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02-02-2010 | Cardiology | Article

ENDEAVOR IV finds zotarolimus- has similar outcomes to paclitaxel-eluting stent

Abstract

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MedWire News: Results from the ENDEAVOR IV trial demonstrate that the second-generation zotarolimus-eluting stent (ZES) has similar safety and efficacy to the paclitaxel-eluting stent (PES) at 1 year of follow-up, report researchers in the Journal of the American College of Cardiology.

The study found no differences at 1 year between ZES and PES in rates of cardiac death, myocardial infarction (MI), target vessel revascularization (TVR), or stent thrombosis. Although 8-month angiographic results indicated a higher rate of in-segment restenosis with ZES, target lesion revascularization (TLR) was similar with ZES and PES at 12 months.

Safety concerns over drug-eluting stents (DES), mainly relating to a small increase in late (beyond 1 year) stent thrombosis compared with bare-metal stents, have led to a shift in treatment to include extended dual antiplatelet therapy and continued efforts to refine features of these stents.

Most observers agree that impaired early and late healing responses, perhaps associated with certain biostable polymers, are at play. The ZES combines the rapid elution profile of the antiproliferative drug zotarolimus with a thin, biocompatible phosphorylcholine polymer placed on a cobalt alloy thin-strut stent, and has shown promising experimental and early clinical results, explain Martin Leon (Columbia University, New York, USA) and co-investigators.

In the ENDEAVOR (Randomized Comparison of Zotarolimus-Eluting and Paclitaxel-Eluting Stents in Patients with Coronary Artery Disease) IV trial, the researchers randomly assigned 1548 patients with single de novo lesions to receive ZES (n=773) or PES (n=775).

The primary endpoint of target vessel failure (cardiac death, MI, or TVR) at 9 months occurred in 6.6% of patients receiving ZES and 7.1% of those receiving PES, demonstrating non-inferiority of ZES to PES (p≤0.001).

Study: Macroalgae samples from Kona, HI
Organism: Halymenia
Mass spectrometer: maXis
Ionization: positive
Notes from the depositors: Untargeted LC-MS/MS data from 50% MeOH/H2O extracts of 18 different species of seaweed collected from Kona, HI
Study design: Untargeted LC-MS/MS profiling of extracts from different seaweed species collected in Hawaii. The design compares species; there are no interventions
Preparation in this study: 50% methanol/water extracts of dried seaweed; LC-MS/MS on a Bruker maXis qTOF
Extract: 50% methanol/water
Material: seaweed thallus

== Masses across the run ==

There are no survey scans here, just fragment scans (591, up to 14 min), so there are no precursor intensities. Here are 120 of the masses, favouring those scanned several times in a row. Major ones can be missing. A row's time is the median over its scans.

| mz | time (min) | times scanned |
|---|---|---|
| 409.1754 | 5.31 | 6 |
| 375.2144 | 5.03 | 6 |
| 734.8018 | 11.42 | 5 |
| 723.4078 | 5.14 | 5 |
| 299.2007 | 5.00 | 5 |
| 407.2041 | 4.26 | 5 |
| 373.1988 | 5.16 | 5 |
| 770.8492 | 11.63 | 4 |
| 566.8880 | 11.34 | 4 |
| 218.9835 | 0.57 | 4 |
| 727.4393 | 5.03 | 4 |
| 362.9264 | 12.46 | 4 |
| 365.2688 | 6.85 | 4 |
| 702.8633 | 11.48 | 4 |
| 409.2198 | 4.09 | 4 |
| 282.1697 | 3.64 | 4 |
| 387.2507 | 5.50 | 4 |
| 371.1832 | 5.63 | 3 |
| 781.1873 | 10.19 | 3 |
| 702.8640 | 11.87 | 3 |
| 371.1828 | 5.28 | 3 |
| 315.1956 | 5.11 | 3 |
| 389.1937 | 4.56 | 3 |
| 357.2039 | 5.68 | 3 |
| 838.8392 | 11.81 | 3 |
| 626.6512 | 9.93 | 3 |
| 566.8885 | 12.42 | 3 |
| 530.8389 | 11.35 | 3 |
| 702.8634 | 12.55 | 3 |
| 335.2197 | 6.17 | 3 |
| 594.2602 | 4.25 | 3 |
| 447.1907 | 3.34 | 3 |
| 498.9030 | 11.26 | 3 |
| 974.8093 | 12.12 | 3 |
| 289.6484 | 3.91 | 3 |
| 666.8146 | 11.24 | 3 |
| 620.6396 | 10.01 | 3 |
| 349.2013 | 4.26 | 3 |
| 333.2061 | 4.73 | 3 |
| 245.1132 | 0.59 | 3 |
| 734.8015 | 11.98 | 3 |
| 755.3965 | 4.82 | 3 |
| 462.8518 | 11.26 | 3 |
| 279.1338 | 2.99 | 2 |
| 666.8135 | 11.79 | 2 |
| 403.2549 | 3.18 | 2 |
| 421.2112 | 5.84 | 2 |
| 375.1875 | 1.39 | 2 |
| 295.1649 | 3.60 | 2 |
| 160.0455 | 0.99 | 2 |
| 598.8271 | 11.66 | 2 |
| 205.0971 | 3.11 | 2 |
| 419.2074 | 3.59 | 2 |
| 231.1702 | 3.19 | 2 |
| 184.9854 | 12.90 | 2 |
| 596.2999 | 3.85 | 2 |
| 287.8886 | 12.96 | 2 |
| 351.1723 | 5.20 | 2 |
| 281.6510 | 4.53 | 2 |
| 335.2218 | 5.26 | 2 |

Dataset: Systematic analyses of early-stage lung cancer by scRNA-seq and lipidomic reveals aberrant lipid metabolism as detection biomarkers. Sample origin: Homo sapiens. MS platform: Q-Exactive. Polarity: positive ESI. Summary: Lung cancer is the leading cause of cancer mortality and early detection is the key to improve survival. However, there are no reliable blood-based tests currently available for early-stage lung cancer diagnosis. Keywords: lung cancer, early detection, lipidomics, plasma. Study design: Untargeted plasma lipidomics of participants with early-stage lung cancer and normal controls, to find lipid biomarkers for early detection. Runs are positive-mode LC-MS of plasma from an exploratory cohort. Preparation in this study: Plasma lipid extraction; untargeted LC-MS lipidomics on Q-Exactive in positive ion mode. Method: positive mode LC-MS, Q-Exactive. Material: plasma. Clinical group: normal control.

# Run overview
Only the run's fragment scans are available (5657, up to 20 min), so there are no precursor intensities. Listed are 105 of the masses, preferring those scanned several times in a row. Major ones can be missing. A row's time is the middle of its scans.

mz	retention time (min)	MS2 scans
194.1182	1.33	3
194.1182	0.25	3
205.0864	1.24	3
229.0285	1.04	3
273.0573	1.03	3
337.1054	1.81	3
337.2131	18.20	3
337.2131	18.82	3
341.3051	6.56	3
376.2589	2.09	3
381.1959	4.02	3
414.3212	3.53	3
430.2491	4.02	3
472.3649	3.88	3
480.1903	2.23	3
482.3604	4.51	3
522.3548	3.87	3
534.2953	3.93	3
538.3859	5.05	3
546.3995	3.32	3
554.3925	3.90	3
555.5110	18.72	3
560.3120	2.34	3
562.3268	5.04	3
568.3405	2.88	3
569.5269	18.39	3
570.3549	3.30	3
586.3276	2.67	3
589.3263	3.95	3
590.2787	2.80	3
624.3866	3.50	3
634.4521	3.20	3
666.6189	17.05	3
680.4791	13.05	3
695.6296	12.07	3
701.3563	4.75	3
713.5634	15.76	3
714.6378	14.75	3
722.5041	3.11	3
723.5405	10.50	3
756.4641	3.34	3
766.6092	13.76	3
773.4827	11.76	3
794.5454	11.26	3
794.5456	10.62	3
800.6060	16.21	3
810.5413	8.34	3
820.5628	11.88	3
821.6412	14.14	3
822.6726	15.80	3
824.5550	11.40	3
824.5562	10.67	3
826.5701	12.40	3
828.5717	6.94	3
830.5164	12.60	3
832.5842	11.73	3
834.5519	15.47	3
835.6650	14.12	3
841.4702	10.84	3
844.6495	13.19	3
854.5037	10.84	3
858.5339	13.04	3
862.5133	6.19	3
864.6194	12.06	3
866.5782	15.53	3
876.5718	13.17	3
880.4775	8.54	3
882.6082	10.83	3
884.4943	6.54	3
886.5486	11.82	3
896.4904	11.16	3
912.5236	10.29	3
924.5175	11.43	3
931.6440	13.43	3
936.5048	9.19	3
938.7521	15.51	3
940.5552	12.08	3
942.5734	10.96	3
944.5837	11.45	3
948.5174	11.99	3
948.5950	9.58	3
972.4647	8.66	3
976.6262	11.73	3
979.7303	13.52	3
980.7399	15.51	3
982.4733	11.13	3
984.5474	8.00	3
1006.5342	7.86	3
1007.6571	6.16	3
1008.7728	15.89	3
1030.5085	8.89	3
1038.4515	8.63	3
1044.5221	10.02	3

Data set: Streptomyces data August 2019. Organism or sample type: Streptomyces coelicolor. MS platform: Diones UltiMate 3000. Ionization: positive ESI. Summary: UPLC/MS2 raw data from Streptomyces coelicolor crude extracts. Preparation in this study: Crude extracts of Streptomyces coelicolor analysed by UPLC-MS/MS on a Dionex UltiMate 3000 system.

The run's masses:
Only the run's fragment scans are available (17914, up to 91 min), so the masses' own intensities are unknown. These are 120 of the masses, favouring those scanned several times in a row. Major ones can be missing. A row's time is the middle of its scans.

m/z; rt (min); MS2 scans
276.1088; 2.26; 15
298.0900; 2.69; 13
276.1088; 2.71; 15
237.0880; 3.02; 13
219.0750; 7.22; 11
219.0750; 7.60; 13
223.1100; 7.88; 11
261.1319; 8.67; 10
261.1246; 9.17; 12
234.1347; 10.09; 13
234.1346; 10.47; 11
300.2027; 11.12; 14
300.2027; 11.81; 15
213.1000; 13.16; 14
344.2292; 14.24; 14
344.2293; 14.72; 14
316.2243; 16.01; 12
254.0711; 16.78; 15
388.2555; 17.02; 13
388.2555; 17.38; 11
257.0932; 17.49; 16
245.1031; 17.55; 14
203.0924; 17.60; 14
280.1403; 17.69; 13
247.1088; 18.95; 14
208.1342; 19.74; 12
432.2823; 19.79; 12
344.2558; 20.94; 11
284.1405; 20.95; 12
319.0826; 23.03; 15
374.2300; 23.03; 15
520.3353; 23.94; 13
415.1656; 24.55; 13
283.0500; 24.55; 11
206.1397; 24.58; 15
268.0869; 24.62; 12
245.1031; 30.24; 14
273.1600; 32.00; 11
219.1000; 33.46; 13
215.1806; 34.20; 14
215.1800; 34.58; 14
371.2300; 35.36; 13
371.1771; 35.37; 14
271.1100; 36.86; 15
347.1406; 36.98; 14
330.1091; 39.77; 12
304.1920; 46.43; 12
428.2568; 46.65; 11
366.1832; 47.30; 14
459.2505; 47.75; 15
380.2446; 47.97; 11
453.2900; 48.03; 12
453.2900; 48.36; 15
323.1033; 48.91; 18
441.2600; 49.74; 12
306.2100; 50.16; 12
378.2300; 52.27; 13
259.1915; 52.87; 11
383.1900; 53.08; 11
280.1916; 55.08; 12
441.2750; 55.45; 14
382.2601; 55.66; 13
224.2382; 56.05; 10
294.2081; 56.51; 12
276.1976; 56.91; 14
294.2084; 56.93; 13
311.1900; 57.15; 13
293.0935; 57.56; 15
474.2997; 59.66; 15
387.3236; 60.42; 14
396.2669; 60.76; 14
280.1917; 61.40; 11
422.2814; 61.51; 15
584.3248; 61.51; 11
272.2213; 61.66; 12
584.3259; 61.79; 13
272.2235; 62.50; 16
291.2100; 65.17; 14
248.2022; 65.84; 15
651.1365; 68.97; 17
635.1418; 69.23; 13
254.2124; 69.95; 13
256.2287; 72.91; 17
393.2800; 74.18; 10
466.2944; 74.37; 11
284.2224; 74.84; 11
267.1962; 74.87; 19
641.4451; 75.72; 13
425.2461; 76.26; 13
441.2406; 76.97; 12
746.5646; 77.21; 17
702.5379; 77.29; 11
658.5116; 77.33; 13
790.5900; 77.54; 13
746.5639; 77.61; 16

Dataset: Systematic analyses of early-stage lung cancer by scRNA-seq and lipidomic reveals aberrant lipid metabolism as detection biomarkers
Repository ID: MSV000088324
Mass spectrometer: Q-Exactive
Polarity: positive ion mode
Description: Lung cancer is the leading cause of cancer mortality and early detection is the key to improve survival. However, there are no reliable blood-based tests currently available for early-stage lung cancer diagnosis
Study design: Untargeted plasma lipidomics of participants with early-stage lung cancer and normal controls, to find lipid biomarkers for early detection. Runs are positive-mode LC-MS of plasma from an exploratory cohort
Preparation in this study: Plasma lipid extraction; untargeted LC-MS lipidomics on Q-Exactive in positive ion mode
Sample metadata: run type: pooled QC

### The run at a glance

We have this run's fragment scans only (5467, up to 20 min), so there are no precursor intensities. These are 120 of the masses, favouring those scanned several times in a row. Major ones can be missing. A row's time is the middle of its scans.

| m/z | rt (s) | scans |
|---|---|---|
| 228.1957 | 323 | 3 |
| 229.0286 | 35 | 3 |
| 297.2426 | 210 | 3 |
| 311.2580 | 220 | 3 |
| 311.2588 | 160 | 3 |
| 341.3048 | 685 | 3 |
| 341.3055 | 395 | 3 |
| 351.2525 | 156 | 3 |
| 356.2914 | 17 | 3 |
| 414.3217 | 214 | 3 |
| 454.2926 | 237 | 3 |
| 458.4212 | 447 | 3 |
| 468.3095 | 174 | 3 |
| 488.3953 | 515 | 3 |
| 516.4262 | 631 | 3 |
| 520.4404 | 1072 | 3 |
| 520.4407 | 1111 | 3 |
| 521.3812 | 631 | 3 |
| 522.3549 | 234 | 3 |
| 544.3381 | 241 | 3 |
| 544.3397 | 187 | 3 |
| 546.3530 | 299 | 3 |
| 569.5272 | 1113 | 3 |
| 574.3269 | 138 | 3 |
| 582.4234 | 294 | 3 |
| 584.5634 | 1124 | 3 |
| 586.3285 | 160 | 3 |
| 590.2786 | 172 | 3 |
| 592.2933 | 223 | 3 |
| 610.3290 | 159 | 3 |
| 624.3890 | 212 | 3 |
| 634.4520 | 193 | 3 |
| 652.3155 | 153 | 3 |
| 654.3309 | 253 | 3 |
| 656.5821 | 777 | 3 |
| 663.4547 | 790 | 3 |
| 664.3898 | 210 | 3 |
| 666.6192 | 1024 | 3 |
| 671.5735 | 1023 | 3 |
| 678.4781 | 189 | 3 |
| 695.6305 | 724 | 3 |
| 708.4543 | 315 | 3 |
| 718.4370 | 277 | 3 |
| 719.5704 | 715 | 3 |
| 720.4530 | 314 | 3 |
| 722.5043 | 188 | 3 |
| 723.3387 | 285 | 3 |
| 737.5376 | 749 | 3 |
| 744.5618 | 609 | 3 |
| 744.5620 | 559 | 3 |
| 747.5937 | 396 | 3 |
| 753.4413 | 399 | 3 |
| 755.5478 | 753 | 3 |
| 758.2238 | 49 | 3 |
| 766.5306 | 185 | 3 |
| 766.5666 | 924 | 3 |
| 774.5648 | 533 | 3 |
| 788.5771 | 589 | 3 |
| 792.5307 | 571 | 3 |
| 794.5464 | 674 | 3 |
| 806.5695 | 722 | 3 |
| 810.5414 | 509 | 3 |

However, the secondary endpoint of late in-segment lumen loss, measured by quantitative intravascular ultrasound imaging in 164 patients in each treatment group at 8 months, was not met. Average neointimal volume was significantly higher at 24.14 mm3 in the ZES group versus 14.88 mm3 for PES patients (p=0.002) and percent volume obstruction was 15.72 for ZES versus 9.88 for PES (p<0.001).

Nevertheless, despite the “less robust reduction in intimal hyperplasia,” the authors say that the clinical expression of restenosis was no different between the two study cohorts after 9- and 12-month follow-up, with similar rates of both TLR and TVR. For instance, at 1 year Kaplan-Meir analysis showed the cumulative rate of TVR in the ZES versus PES group was 6.2% versus 6.8%, respectively (hazard ratio=0.92, 95% CI: 0.62–1.36).

At 30 days, there were fewer periprocedural non–Q-wave MIs in patients receiving ZES versus patients receiving PES (0.5% vs 2.2%, p=0.007), but there were no significant differences at 9 months or 1 year in individual safety endpoints such as cardiac death (0.4% vs 0.3% and 0.5% vs 0.5%, respectively) or MI (1.4% vs 2.4% and 1.6% vs 2.7%), or for cardiac death or MI combined (2.6% vs 3.1% at 1 year; HR=0.66, 95% CI: 0.35–1.25).

In addition, there were no statistically significant differences in stent thrombosis between ZES and PES groups. Leon and team point out that there was a trend toward higher protocol definition and Academic Research Consortium (ARC; definite or probable) definition stent thrombosis with ZES at both 9 and 12 months. But they say three of the total seven ARC defined stent thrombosis cases occurred before 30 days and were related to procedural problems or unplanned surgery, while three of four cases between 30 days and 6 months occurred after withdrawal of clopidogrel, of which one patient had also undergone unplanned surgery.

Noting that the ENDEAVOR IV trial should be viewed as a component of the larger comprehensive assessment of the ZES stent, the authors conclude: “Compared with the well-characterized PES, findings from this randomized trial indicate that in single de novo coronary lesions, the Endeavor ZES has improved periprocedural safety, similar 12-month clinical safety and efficacy outcomes, and despite more frequent angiographic restenosis, similar clinical repeat revascularization events.”

Discussing the challenges of establishing “similarity” between newer second- and older first-generation DES, Magnus Ohman and Robert Califf (Duke Medical Center, Durham, North Carolina, USA) said in an accompanying article that, “in statistical terms, the most prudent conclusion is that ZES is indeed non-inferior and that a reduction in [periprocedural] MI observed is of interest but can only be hypothesis-generating and should be tested in another trial.”

They added the cautionary note that the combined trial experience to date “suggests that ZES may indeed have a positive effect on periprocedural MI but an untoward effect on late segment loss and/or restenosis.”

MedWire (www.medwire-news.md) is an independent clinical news service provided by Current Medicine Group, a trading division of Springer Healthcare Limited. © Springer Healthcare Ltd; 2010

By Caroline Price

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